Mozambique destroys largest quantity of elephant ivory and rhino horn ever seized

Il Paese africano ha bruciato oltre una tonnellata di zanne e corni confiscati per esprimere la tolleranza zero per il bracconaggio.

Mozambique launched a clear, unequivocal message, and it hopes it will be spread like the smoke in the sky coming from the largest ever seizure of rhino horn and elephant ivory. On Monday, the African country burnt 1,284 kg of ivory and horns that have been seized to poachers.


corna e zanne confiscate --


Such huge quantity of ivory and horns has never been destroyed before. The initiative was mainly symbolic: it aimed to testimony Mozambique’s commitment against poaching.


The phenomenon of poaching is particularly spread throughout the country. Over the last 5 years, poachers have killed nearly half of the elephants of Mozambique, and according to recent census, the population decreased by 48%, from over 20,000 to 10,300 individuals.




For rhinoceroses is too late instead. In fact, the species has been declared extinct in Mozambique in 2013. However, the country represents a stop-over for traffickers that transport horns from South Africa to Asia.


In May alone, Mozambican authorities, together with the local Ministry of Agriculture, seized over a tonne of elephant ivory and rhino horn, for an economic value of over 20 million dollars (whilst the animal value was inestimable), in the most important operation ever in the history of the fight against poaching in Mozambique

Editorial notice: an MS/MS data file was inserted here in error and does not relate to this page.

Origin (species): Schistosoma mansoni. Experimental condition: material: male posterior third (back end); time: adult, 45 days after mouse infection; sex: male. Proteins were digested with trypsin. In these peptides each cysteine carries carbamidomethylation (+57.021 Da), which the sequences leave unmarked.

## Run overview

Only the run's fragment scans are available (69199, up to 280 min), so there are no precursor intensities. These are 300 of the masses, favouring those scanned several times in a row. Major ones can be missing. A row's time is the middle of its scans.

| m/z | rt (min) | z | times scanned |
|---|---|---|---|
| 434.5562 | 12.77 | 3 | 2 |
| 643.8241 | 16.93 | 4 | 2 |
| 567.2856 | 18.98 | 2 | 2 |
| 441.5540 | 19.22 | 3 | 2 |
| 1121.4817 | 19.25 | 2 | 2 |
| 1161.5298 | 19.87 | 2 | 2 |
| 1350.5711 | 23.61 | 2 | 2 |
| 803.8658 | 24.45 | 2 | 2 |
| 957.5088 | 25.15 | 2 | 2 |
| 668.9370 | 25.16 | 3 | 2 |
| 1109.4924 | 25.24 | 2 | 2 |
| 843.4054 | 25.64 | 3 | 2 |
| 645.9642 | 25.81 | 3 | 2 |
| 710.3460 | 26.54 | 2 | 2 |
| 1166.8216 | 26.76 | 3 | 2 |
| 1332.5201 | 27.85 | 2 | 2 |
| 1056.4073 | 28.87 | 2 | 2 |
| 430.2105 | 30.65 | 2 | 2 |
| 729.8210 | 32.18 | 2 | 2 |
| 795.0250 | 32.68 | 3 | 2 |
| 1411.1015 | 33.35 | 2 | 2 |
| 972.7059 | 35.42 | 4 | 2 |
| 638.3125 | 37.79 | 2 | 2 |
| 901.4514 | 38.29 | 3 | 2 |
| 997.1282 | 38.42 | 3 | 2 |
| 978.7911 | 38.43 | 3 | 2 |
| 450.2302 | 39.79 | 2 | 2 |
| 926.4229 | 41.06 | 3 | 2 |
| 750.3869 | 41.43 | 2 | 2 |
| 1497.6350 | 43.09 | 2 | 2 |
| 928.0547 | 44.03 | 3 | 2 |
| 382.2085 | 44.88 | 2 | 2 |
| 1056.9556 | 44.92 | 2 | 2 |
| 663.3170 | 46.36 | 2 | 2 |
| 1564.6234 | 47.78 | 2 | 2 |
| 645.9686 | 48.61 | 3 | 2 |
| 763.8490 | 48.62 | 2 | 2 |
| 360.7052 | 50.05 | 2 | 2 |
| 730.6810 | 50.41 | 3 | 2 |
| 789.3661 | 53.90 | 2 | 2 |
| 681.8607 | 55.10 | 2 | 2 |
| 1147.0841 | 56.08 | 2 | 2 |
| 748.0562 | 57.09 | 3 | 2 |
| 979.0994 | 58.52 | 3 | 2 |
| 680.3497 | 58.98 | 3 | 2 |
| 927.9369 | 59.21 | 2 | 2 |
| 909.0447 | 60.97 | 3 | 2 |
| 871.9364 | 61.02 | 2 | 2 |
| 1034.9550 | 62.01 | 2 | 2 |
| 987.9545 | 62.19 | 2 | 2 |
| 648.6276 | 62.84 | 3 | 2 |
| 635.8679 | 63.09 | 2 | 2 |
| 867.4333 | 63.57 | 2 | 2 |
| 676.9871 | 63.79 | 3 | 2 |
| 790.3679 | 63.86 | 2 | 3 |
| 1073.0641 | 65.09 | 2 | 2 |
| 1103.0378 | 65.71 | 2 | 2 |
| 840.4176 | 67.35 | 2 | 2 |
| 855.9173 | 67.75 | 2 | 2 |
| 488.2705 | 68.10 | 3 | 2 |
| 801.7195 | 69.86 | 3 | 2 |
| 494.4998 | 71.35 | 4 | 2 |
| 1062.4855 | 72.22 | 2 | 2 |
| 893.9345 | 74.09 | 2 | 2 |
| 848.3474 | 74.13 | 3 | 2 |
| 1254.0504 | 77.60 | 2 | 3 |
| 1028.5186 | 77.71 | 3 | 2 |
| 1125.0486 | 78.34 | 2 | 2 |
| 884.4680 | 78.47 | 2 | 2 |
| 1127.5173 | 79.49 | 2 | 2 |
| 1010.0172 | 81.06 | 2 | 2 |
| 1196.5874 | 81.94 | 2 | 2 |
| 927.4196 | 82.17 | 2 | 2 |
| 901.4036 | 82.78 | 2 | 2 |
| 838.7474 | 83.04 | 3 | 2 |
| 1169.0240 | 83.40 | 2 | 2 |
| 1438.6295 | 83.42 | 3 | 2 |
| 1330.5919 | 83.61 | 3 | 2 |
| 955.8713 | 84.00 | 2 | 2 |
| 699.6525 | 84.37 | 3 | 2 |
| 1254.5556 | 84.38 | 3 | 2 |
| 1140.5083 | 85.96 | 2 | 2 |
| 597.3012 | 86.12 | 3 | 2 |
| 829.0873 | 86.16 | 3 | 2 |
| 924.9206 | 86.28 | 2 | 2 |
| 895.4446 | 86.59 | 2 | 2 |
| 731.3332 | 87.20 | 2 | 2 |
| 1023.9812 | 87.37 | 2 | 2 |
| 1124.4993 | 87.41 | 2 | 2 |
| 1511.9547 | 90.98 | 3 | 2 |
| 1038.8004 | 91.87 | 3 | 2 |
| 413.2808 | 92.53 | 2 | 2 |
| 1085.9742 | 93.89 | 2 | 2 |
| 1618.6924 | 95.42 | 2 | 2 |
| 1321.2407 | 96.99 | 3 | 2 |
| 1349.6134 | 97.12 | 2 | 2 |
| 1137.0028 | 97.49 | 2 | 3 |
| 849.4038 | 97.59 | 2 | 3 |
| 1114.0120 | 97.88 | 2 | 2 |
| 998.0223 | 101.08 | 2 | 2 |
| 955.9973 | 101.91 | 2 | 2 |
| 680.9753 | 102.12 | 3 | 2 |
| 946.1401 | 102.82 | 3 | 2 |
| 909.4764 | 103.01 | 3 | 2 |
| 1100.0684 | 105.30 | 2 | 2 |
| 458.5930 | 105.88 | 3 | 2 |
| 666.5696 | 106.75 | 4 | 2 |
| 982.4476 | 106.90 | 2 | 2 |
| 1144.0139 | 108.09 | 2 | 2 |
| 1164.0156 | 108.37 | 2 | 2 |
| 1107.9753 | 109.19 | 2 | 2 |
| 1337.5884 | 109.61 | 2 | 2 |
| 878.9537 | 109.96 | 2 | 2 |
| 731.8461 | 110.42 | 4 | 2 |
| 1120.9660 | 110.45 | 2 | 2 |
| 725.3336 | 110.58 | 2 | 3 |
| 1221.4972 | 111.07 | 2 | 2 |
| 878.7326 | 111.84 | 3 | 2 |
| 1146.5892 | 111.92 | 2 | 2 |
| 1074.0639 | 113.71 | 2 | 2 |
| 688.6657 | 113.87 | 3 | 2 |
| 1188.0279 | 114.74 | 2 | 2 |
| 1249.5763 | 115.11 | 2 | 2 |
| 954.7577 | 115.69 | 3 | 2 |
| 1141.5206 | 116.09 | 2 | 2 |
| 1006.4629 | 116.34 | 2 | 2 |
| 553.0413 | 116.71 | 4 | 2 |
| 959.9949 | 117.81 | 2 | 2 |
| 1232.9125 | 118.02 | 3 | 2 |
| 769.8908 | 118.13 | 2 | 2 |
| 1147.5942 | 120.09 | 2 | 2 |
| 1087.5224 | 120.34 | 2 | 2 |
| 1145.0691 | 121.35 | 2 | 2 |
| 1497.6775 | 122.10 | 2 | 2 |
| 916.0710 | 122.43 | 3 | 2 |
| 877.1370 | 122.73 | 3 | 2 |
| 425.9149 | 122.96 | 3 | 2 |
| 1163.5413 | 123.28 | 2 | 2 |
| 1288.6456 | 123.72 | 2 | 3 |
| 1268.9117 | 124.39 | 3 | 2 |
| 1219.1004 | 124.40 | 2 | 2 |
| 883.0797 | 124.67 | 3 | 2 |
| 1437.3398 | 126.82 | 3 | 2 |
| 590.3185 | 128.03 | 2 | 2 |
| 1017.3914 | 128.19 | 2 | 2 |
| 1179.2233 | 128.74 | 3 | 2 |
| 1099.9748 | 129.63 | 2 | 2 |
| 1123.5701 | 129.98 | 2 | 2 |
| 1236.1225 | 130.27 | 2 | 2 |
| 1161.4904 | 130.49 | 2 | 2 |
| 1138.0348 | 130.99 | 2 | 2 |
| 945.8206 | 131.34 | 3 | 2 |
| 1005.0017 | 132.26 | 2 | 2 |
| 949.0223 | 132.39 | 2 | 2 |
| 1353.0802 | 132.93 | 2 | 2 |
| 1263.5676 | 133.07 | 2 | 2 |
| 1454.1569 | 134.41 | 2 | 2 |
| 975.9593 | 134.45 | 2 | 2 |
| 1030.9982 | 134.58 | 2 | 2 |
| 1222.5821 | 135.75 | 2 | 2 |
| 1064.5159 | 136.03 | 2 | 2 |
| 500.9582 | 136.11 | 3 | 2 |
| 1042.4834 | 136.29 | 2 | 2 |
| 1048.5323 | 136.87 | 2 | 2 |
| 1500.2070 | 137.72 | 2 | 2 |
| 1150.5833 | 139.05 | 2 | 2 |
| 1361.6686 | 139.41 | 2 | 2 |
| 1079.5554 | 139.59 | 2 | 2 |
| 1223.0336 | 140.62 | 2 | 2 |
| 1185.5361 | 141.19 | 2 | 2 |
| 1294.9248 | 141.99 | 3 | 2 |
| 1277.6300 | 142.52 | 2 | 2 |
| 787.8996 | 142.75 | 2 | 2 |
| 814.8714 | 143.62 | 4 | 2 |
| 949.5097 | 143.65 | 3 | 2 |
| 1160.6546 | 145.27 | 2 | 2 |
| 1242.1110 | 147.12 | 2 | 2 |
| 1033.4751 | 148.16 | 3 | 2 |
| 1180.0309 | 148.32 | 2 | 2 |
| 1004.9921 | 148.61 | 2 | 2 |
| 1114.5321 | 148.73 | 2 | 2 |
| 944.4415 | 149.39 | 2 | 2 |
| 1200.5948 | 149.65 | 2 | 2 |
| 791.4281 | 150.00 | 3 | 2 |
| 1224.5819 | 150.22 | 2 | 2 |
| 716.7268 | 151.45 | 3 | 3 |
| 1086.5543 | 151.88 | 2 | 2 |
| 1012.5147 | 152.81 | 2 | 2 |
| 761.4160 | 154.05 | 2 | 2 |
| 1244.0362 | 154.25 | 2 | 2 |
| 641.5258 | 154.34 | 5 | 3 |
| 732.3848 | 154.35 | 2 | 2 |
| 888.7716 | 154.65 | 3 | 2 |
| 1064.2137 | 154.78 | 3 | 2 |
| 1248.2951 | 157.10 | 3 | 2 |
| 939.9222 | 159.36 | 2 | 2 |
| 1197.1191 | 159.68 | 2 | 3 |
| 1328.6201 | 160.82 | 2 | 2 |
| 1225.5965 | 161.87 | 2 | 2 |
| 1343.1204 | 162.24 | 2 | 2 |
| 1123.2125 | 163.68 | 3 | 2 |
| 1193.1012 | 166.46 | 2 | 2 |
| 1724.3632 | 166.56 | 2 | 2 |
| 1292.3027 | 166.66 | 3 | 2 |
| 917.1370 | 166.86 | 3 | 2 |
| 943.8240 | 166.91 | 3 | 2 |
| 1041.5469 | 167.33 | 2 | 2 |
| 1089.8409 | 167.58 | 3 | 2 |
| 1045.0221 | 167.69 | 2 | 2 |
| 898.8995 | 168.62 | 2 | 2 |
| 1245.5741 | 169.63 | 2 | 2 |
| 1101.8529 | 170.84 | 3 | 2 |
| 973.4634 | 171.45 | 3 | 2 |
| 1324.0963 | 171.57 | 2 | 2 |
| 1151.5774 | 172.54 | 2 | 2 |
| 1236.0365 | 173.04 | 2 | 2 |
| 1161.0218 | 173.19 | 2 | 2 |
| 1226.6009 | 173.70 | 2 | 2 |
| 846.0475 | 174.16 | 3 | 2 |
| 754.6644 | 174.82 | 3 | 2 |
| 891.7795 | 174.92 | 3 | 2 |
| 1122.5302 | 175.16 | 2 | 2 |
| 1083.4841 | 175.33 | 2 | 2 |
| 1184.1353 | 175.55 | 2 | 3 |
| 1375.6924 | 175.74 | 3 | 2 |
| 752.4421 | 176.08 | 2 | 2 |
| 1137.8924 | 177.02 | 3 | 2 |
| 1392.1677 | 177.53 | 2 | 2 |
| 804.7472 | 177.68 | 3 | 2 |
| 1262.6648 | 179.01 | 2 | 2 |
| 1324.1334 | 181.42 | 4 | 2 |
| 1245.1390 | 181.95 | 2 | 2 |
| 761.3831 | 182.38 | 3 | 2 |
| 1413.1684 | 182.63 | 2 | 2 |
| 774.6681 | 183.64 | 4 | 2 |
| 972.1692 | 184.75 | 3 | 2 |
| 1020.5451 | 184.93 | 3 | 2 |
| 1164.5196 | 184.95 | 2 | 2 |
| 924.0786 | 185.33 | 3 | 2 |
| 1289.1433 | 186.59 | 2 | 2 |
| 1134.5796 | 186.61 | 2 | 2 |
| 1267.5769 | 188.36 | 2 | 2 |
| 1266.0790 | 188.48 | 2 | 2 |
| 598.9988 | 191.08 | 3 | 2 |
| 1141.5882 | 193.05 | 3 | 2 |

Africa Elephant Hotspots


Today sends a signal,” said Celso Correia, minister for land, environment and rural development. “Mozambique will not tolerate poachers, traffickers and the organised criminals which employ and pay them to kill our wildlife and threaten our communities.”

Translated by

Siamo anche su WhatsApp. Segui il canale ufficiale LifeGate per restare aggiornata, aggiornato sulle ultime notizie e sulle nostre attività.

Licenza Creative Commons
Quest'opera è distribuita con Licenza Creative Commons Attribuzione - Non commerciale - Non opere derivate 4.0 Internazionale.

Related articles
The disappearance of the monarch butterfly

The number of monarch butterflies that have migrated from the United States to the forest covered peaks of the Sierra Madre in Mexico has continued to decline this year. In December 2013 only 35 million individuals of the most popular butterfly in the whole of North America migrated, coming to inhabit 6,700 square metres of